It really can take a long time to heal well and that is something people don't really understand today. I went 3 full years before all of my symptoms went away. I have taken probiotics for years, well before my diagnosis so that may have helped me heal well. There are so many factors involved, coupled with individual needs, that one should not despair that they will ever heal. You also have to take into account aging, which will produce additional problems whether you have Celiac or not.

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True but the people I am talking about, 9 of the group have been gluten-free for 8-15 years. The 3 are in the 4-8 years gluten-free category. About half of them are under 30. Even taking that into account, it stacks up in my personal experience.

I am well aware of that slow decline, it becomes like a slippery slope. But at some point before the disease was triggered, most of them felt well at some point.

It won't stop me from trying everything I can to get better, I know that none of them have researched anywhere near as obsessively I have or been trying the things I have nor did they work with a specialist after getting diagnosed.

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True but the people I am talking about, 9 of the group have been gluten-free for 8-15 years. The 3 are in the 4-8 years gluten-free category. About half of them are under 30. Even taking that into account, it stacks up in my personal experience.

I am well aware of that slow decline, it becomes like a slippery slope. But at some point before the disease was triggered, most of them felt well at some point.

It won't stop me from trying everything I can to get better, I know that none of them have researched anywhere near as obsessively I have or been trying the things I have nor did they work with a specialist after getting diagnosed.

Thank you for sharing this info - looks like I might have to be a bit more patient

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If all the stuff I've read about candida is true, like there's a protein in the fungus that's very similar to gluten, then this article makes perfect sense.

I'm still very on the fence about candida...you'd think that with visuals like colonoscopies and endoscopies, a doctor would see the yeast overgrowth like they do when it's in the esophagus or outside the body...or maybe simply the fact of having any candida in the intestines causes the problems when you're a celiac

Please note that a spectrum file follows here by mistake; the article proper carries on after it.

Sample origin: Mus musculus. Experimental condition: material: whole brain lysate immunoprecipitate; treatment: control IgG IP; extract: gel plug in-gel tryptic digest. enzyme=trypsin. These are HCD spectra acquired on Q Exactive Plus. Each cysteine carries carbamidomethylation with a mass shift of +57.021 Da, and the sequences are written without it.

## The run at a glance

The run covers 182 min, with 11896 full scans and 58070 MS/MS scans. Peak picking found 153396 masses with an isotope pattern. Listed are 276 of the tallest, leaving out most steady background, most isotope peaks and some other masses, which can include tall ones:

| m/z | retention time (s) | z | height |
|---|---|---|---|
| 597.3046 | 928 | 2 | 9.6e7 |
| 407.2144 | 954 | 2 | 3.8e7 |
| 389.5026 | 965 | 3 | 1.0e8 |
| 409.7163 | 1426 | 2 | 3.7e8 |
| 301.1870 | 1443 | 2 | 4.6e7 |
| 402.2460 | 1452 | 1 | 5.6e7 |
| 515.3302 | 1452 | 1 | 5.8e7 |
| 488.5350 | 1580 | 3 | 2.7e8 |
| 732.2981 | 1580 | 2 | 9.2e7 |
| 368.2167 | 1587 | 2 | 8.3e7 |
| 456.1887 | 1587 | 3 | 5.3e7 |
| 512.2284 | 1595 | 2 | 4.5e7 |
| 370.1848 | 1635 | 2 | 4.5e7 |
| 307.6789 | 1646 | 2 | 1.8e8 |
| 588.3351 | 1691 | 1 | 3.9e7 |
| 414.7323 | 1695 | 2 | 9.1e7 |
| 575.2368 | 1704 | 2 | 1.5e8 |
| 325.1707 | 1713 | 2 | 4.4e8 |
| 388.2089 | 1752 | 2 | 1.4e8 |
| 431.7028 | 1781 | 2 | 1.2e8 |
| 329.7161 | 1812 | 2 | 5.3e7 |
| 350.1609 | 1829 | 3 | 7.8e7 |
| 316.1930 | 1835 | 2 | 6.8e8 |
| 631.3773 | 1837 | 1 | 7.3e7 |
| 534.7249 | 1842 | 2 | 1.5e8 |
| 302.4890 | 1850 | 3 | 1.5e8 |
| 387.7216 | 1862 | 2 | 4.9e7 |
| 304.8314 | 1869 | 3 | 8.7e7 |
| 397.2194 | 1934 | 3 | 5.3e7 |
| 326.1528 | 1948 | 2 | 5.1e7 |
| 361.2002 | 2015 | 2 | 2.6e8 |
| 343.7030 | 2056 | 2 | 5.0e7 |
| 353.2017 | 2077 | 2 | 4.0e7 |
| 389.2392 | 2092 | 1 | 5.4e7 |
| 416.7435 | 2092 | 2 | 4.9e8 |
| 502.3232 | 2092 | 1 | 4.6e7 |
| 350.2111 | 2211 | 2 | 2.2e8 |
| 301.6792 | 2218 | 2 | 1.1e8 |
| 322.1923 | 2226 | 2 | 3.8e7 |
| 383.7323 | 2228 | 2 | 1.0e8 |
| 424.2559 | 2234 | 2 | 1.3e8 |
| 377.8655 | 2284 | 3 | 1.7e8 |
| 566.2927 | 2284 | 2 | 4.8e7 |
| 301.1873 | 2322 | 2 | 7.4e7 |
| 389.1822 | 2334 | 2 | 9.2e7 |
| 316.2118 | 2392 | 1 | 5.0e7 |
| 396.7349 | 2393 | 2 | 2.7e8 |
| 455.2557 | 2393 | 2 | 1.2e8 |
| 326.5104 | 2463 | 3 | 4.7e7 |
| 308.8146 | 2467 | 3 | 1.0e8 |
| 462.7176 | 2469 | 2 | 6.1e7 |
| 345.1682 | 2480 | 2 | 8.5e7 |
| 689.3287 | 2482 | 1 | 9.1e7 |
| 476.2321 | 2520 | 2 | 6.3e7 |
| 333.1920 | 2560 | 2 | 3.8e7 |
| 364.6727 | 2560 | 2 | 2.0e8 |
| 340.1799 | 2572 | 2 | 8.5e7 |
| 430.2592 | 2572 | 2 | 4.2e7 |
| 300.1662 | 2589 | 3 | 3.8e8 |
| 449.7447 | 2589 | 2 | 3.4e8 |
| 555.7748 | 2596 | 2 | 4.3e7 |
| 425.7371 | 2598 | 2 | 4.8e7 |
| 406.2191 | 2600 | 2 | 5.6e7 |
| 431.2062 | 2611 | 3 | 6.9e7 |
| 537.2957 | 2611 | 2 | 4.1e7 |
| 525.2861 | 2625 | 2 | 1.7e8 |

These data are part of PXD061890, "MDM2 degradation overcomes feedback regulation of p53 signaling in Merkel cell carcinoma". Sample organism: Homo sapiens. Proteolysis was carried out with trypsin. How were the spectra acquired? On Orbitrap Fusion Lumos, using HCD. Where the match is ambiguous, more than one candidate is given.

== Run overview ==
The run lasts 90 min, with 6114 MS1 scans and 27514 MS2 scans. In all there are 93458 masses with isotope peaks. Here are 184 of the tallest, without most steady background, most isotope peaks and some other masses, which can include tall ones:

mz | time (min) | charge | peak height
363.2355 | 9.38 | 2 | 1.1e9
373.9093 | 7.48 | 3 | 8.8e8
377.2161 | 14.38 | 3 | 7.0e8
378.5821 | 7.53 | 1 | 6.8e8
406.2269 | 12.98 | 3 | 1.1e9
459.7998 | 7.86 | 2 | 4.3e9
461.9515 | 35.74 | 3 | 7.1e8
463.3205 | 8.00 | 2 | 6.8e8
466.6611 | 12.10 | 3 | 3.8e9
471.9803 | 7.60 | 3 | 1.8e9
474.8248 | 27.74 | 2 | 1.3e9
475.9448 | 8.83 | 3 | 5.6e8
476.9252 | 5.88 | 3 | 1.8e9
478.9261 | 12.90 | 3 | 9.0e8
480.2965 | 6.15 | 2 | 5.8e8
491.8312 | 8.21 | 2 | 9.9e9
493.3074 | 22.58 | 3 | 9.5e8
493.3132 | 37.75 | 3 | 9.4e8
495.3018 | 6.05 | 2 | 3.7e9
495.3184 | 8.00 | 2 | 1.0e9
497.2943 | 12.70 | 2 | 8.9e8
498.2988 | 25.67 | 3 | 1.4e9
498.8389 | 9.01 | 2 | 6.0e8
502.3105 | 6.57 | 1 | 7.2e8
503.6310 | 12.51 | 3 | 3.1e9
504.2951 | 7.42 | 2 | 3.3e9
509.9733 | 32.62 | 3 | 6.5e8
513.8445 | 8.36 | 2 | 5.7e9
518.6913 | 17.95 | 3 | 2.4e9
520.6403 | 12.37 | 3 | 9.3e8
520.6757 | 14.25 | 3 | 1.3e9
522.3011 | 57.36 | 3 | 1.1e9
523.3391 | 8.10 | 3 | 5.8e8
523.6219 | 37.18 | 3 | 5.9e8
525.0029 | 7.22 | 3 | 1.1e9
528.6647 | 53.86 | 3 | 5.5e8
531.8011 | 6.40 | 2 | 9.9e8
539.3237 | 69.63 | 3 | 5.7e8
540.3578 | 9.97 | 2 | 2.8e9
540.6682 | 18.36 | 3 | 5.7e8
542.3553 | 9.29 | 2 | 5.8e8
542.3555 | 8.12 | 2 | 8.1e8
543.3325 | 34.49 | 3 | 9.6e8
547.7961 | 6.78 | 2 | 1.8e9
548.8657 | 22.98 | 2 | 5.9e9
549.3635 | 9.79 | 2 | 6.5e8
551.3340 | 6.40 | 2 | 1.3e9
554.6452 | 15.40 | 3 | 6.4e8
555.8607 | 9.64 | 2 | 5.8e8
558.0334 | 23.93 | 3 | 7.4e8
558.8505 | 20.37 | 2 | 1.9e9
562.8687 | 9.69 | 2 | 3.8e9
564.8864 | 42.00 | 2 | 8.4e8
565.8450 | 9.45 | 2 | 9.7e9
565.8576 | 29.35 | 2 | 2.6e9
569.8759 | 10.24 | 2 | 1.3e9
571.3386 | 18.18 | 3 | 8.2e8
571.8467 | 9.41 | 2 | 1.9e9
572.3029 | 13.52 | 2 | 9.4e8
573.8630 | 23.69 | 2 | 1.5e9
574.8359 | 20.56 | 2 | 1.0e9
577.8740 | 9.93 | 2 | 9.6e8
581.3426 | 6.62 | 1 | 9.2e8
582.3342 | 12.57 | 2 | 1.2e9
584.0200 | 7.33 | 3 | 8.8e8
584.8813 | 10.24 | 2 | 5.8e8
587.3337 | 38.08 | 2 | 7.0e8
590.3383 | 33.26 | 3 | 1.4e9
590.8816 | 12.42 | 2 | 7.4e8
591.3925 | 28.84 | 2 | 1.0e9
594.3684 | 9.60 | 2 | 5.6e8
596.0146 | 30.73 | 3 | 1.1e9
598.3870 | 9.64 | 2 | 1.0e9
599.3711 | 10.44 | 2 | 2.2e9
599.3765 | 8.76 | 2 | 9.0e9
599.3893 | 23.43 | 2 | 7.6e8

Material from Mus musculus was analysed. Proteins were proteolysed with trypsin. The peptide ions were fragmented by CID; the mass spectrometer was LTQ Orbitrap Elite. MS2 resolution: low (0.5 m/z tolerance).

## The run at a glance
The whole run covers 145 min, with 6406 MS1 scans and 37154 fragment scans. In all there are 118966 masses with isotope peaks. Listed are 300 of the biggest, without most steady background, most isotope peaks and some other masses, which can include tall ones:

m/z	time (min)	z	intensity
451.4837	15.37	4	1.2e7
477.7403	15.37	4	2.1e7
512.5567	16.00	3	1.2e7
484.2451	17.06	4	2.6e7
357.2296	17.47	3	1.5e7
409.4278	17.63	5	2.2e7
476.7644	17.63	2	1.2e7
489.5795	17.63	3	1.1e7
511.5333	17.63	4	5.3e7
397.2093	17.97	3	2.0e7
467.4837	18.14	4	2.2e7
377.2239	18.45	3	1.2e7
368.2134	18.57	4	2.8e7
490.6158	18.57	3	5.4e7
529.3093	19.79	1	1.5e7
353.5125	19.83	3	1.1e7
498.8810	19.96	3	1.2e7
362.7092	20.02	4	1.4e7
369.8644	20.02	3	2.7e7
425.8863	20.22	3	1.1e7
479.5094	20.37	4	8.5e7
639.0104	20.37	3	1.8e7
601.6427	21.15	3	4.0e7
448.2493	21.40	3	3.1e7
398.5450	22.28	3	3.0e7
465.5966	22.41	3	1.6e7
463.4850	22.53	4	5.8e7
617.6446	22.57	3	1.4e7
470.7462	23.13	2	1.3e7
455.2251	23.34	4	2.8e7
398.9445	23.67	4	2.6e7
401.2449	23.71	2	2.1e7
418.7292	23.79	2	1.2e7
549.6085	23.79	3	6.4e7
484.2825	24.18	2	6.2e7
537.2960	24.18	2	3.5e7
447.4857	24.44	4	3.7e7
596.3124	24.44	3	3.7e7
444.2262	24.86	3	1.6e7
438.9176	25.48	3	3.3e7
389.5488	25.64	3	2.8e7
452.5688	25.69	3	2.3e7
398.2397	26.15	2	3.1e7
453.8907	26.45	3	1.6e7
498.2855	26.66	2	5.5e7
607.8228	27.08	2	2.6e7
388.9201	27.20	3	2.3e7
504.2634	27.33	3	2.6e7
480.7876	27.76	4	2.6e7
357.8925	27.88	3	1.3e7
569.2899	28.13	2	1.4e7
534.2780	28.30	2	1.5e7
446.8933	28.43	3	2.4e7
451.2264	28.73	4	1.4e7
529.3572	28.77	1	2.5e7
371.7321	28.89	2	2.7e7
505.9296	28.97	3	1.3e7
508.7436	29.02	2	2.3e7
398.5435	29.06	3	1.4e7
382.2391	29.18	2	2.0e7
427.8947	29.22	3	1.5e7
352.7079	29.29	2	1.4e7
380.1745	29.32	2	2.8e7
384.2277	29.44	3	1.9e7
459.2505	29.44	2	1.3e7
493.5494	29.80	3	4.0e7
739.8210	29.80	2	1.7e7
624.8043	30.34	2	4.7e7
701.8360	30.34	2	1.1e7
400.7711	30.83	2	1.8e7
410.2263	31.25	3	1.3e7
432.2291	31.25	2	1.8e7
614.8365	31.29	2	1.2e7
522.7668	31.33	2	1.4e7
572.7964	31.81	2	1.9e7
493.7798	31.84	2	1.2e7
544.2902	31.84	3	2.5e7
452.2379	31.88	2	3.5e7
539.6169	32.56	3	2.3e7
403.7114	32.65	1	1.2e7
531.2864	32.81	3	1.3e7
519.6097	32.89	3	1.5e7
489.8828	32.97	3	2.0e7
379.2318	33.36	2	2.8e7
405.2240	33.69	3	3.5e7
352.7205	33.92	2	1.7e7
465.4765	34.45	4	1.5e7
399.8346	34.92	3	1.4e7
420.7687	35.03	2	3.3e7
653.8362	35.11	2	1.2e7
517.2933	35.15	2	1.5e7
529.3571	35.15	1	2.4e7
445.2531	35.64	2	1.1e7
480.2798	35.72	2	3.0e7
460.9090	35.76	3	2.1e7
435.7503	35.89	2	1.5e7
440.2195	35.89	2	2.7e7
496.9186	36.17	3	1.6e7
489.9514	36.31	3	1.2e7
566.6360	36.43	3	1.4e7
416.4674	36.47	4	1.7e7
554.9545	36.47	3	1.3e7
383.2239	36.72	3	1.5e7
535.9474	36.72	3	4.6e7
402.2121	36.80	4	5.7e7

its all very frustrating :-/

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This article was written in a way that made me suspect it is selling something (The Gluten Free Lie?). I didn't spend a lot of time trying to find out what if anything that is. It's just got that feel to it. So, I googled Fasano, I googled Celiac disease, and other things, and could find nothing else about this new research. I did see the NIH study synopsis linked, so I know the (sensationalistic-seeming) article was indeed referring to something real. But, why is no one else picking up on it? Trust but verify. I'm trying to verify with another article. If anyone can, please post.

As to what it was saying, I have been pretty skeptical about how we understand celiac disease for a long time, and I have expressed that skepticism. Of COURSE I am on a gluten-free diet, and of course I will continue to follow it. But there's a lot of non-questioning that really bothers me.

The linked article is not really what I had in mind, though, especially since it seems to be a stand-alone site/document with a hard sell edge to it.

Plumbago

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I don't know I'm a bit new to be making any statements with confidence but I do know that article scared me quite a bit from my perspective. :unsure: I will keep a close watch to read what people say on this. I sure wasn't happy about hearing how unhealthy I was and the prognosis for recovery but this article makes it sound very gloomy at best. I guess that's the intention? Ugh I shouldn't have read it. :(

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Yes, that's the intention - to bring you back for the next installment.

Think about a broken bone. You put a cast on it, it heals and the bone functions pretty well. It may be a little weaker than it was before, there may be some complications in healing depending on the severity of the break, there may be some misalignment, you may still have some pain or disability from the fracture, but mostly you forget about it. Is it as good as it ever was? Well, mostly, except that maybe somewhere down the road you will develop osteoarthritis at that fracture site and that may come back to bite you. Now did that fracture heal??? :rolleyes:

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This article was written in a way that made me suspect it is selling something (The Gluten Free Lie?). I didn't spend a lot of time trying to find out what if anything that is. It's just got that feel to it. So, I googled Fasano, I googled Celiac disease, and other things, and could find nothing else about this new research. I did see the NIH study synopsis linked, so I know the (sensationalistic-seeming) article was indeed referring to something real. But, why is no one else picking up on it? Trust but verify. I'm trying to verify with another article. If anyone can, please post.